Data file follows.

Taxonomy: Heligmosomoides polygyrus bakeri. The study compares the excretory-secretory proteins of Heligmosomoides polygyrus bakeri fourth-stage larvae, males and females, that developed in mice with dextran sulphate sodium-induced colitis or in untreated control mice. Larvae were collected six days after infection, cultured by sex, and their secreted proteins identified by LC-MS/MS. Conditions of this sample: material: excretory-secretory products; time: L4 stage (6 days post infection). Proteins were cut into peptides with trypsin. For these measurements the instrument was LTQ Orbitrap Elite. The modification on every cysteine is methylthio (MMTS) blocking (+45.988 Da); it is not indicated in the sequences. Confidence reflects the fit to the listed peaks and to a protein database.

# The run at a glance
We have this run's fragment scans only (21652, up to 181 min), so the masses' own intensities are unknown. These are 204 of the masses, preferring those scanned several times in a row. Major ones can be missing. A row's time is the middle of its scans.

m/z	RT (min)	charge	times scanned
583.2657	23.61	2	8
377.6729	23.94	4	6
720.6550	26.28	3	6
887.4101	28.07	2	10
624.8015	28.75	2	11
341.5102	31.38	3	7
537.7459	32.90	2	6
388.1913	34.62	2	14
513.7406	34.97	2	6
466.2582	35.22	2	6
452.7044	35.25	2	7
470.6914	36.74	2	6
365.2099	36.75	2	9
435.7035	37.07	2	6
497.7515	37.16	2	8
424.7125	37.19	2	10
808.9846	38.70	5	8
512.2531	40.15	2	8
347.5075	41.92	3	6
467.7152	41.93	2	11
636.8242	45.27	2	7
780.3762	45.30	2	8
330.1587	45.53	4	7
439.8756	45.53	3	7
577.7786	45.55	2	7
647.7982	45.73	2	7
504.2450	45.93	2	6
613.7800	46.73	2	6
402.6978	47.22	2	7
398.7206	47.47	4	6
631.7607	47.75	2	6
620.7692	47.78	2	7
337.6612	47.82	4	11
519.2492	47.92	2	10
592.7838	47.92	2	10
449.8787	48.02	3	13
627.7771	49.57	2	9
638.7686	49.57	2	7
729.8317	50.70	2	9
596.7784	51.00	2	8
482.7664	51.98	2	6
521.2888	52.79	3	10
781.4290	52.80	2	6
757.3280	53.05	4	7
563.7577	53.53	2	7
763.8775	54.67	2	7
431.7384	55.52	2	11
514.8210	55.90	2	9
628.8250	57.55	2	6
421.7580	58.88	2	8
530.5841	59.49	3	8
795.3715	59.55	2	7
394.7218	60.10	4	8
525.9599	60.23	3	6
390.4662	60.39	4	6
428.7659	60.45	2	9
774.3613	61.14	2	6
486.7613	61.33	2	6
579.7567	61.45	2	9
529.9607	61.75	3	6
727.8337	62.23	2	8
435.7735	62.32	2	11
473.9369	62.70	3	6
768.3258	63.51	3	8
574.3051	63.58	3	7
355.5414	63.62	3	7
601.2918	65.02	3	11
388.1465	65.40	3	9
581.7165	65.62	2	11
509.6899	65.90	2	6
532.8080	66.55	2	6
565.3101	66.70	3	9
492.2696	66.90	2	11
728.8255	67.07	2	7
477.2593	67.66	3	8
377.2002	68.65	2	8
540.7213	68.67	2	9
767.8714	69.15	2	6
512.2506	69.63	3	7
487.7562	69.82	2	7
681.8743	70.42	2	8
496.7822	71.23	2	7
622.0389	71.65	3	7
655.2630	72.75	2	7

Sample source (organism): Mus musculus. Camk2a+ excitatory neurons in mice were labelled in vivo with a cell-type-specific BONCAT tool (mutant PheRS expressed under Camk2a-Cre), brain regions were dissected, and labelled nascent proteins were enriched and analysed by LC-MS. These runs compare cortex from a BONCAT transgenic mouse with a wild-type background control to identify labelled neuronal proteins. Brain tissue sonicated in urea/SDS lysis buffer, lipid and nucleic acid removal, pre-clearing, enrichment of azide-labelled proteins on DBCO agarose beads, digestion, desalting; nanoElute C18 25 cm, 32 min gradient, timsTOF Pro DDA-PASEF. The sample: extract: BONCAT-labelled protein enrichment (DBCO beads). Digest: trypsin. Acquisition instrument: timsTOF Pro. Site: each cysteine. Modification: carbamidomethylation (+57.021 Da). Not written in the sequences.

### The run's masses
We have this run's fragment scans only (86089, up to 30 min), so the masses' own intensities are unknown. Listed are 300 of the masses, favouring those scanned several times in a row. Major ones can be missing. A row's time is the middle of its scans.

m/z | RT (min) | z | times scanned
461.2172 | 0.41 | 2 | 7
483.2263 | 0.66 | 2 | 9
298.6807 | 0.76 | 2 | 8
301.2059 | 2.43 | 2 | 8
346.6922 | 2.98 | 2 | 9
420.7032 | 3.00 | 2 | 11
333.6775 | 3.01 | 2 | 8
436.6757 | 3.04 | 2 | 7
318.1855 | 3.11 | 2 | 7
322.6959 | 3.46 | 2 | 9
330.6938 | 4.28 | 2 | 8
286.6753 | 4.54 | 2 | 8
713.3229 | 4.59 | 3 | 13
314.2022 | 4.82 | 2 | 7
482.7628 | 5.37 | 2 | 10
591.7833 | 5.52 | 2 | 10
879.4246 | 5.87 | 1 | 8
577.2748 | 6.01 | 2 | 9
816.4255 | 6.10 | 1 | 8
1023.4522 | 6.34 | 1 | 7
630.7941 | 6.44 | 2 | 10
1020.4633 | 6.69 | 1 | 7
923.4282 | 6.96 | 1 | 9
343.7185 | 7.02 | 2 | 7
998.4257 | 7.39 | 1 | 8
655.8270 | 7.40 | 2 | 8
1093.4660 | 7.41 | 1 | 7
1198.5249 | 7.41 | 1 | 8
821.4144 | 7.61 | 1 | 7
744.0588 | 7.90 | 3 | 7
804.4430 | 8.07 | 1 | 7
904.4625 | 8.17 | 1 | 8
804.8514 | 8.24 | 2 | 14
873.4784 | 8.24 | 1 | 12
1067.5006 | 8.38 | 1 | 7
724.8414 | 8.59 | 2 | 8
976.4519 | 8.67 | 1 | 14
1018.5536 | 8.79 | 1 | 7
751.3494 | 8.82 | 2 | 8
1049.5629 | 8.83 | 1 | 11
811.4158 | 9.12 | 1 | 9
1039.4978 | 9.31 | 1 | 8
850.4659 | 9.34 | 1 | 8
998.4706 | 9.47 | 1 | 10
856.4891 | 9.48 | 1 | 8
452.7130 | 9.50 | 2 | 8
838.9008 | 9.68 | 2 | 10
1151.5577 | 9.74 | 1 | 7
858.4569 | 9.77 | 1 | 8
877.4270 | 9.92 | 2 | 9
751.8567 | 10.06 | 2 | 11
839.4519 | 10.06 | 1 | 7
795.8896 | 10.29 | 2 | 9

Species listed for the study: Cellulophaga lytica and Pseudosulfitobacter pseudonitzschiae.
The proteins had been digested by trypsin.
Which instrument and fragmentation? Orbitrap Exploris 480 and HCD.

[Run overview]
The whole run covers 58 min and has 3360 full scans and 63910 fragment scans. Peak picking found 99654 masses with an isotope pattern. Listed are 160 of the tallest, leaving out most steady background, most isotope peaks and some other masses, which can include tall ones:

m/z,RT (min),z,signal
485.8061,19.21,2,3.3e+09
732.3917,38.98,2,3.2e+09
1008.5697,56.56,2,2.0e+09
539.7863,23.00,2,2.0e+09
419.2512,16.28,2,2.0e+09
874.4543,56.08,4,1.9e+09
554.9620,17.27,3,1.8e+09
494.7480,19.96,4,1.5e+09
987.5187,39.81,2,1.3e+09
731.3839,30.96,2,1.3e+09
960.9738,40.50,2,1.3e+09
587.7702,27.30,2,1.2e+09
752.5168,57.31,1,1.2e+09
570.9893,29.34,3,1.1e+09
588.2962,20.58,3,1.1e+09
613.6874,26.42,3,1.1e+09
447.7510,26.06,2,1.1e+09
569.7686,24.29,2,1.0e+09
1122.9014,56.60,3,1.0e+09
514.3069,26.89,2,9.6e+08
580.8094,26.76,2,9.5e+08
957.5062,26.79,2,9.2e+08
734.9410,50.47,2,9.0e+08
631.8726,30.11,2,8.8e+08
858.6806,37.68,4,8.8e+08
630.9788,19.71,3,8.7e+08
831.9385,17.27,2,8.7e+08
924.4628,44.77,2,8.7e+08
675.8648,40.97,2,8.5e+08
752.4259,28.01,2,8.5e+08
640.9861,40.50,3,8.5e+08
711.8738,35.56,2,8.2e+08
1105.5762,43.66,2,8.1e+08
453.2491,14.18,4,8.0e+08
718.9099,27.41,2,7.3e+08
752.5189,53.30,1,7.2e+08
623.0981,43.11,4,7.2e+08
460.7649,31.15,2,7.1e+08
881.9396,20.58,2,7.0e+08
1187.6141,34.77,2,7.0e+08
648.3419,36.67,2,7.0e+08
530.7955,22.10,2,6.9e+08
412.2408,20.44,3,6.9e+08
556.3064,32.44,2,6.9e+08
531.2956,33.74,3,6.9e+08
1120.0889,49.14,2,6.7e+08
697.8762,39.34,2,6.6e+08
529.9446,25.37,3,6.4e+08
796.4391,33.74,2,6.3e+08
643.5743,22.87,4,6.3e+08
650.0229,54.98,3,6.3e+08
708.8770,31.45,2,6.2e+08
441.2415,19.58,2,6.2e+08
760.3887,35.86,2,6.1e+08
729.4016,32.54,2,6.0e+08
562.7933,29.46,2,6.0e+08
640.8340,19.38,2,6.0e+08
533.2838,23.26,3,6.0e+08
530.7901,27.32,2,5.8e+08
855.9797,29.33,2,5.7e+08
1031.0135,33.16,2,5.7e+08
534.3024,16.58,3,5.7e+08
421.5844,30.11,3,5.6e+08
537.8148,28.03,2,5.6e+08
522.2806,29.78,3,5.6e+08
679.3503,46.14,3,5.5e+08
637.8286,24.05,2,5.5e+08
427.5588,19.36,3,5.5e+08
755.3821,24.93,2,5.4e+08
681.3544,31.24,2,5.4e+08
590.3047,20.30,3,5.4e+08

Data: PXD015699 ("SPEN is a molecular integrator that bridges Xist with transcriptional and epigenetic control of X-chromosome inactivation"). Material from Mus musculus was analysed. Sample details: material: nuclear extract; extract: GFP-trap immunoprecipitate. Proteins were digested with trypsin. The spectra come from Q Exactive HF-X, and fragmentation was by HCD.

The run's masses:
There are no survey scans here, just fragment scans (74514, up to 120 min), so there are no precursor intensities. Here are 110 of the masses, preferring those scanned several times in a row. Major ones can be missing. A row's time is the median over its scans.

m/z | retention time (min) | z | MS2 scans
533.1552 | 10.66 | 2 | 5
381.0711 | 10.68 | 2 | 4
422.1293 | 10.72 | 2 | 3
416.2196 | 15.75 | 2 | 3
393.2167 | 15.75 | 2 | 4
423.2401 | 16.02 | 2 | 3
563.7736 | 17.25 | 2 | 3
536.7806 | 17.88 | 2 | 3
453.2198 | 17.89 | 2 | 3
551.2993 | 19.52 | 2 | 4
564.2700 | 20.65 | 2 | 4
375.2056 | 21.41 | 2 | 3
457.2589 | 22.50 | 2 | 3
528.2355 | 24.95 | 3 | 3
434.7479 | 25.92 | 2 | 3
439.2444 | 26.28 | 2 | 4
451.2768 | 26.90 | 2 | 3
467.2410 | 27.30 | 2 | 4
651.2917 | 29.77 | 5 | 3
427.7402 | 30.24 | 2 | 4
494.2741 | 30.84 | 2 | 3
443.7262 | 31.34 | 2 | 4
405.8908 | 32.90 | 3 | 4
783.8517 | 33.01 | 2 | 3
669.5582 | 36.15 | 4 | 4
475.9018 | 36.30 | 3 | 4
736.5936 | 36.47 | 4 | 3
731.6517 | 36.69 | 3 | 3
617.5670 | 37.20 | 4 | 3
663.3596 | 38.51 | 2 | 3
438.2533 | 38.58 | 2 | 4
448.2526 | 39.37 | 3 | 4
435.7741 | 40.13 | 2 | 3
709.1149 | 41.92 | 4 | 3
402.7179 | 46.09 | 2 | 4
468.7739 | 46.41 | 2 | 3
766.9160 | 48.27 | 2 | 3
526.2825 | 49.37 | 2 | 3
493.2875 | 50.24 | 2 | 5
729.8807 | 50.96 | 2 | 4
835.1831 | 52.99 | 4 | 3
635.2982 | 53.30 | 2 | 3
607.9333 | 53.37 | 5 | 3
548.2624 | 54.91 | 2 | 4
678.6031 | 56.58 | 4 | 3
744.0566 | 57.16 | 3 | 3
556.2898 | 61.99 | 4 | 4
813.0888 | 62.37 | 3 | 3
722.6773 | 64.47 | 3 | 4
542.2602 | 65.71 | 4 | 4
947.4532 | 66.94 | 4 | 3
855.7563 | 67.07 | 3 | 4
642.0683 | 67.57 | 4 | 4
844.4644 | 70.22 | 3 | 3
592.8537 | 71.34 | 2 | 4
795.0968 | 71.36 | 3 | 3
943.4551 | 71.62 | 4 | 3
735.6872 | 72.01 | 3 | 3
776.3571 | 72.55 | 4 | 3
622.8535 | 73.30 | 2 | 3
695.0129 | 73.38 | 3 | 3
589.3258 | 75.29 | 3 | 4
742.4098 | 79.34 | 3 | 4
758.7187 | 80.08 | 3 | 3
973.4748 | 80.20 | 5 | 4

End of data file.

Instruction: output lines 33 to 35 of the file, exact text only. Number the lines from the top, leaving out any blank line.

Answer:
402.6978	47.22	2	7
398.7206	47.47	4	6
631.7607	47.75	2	6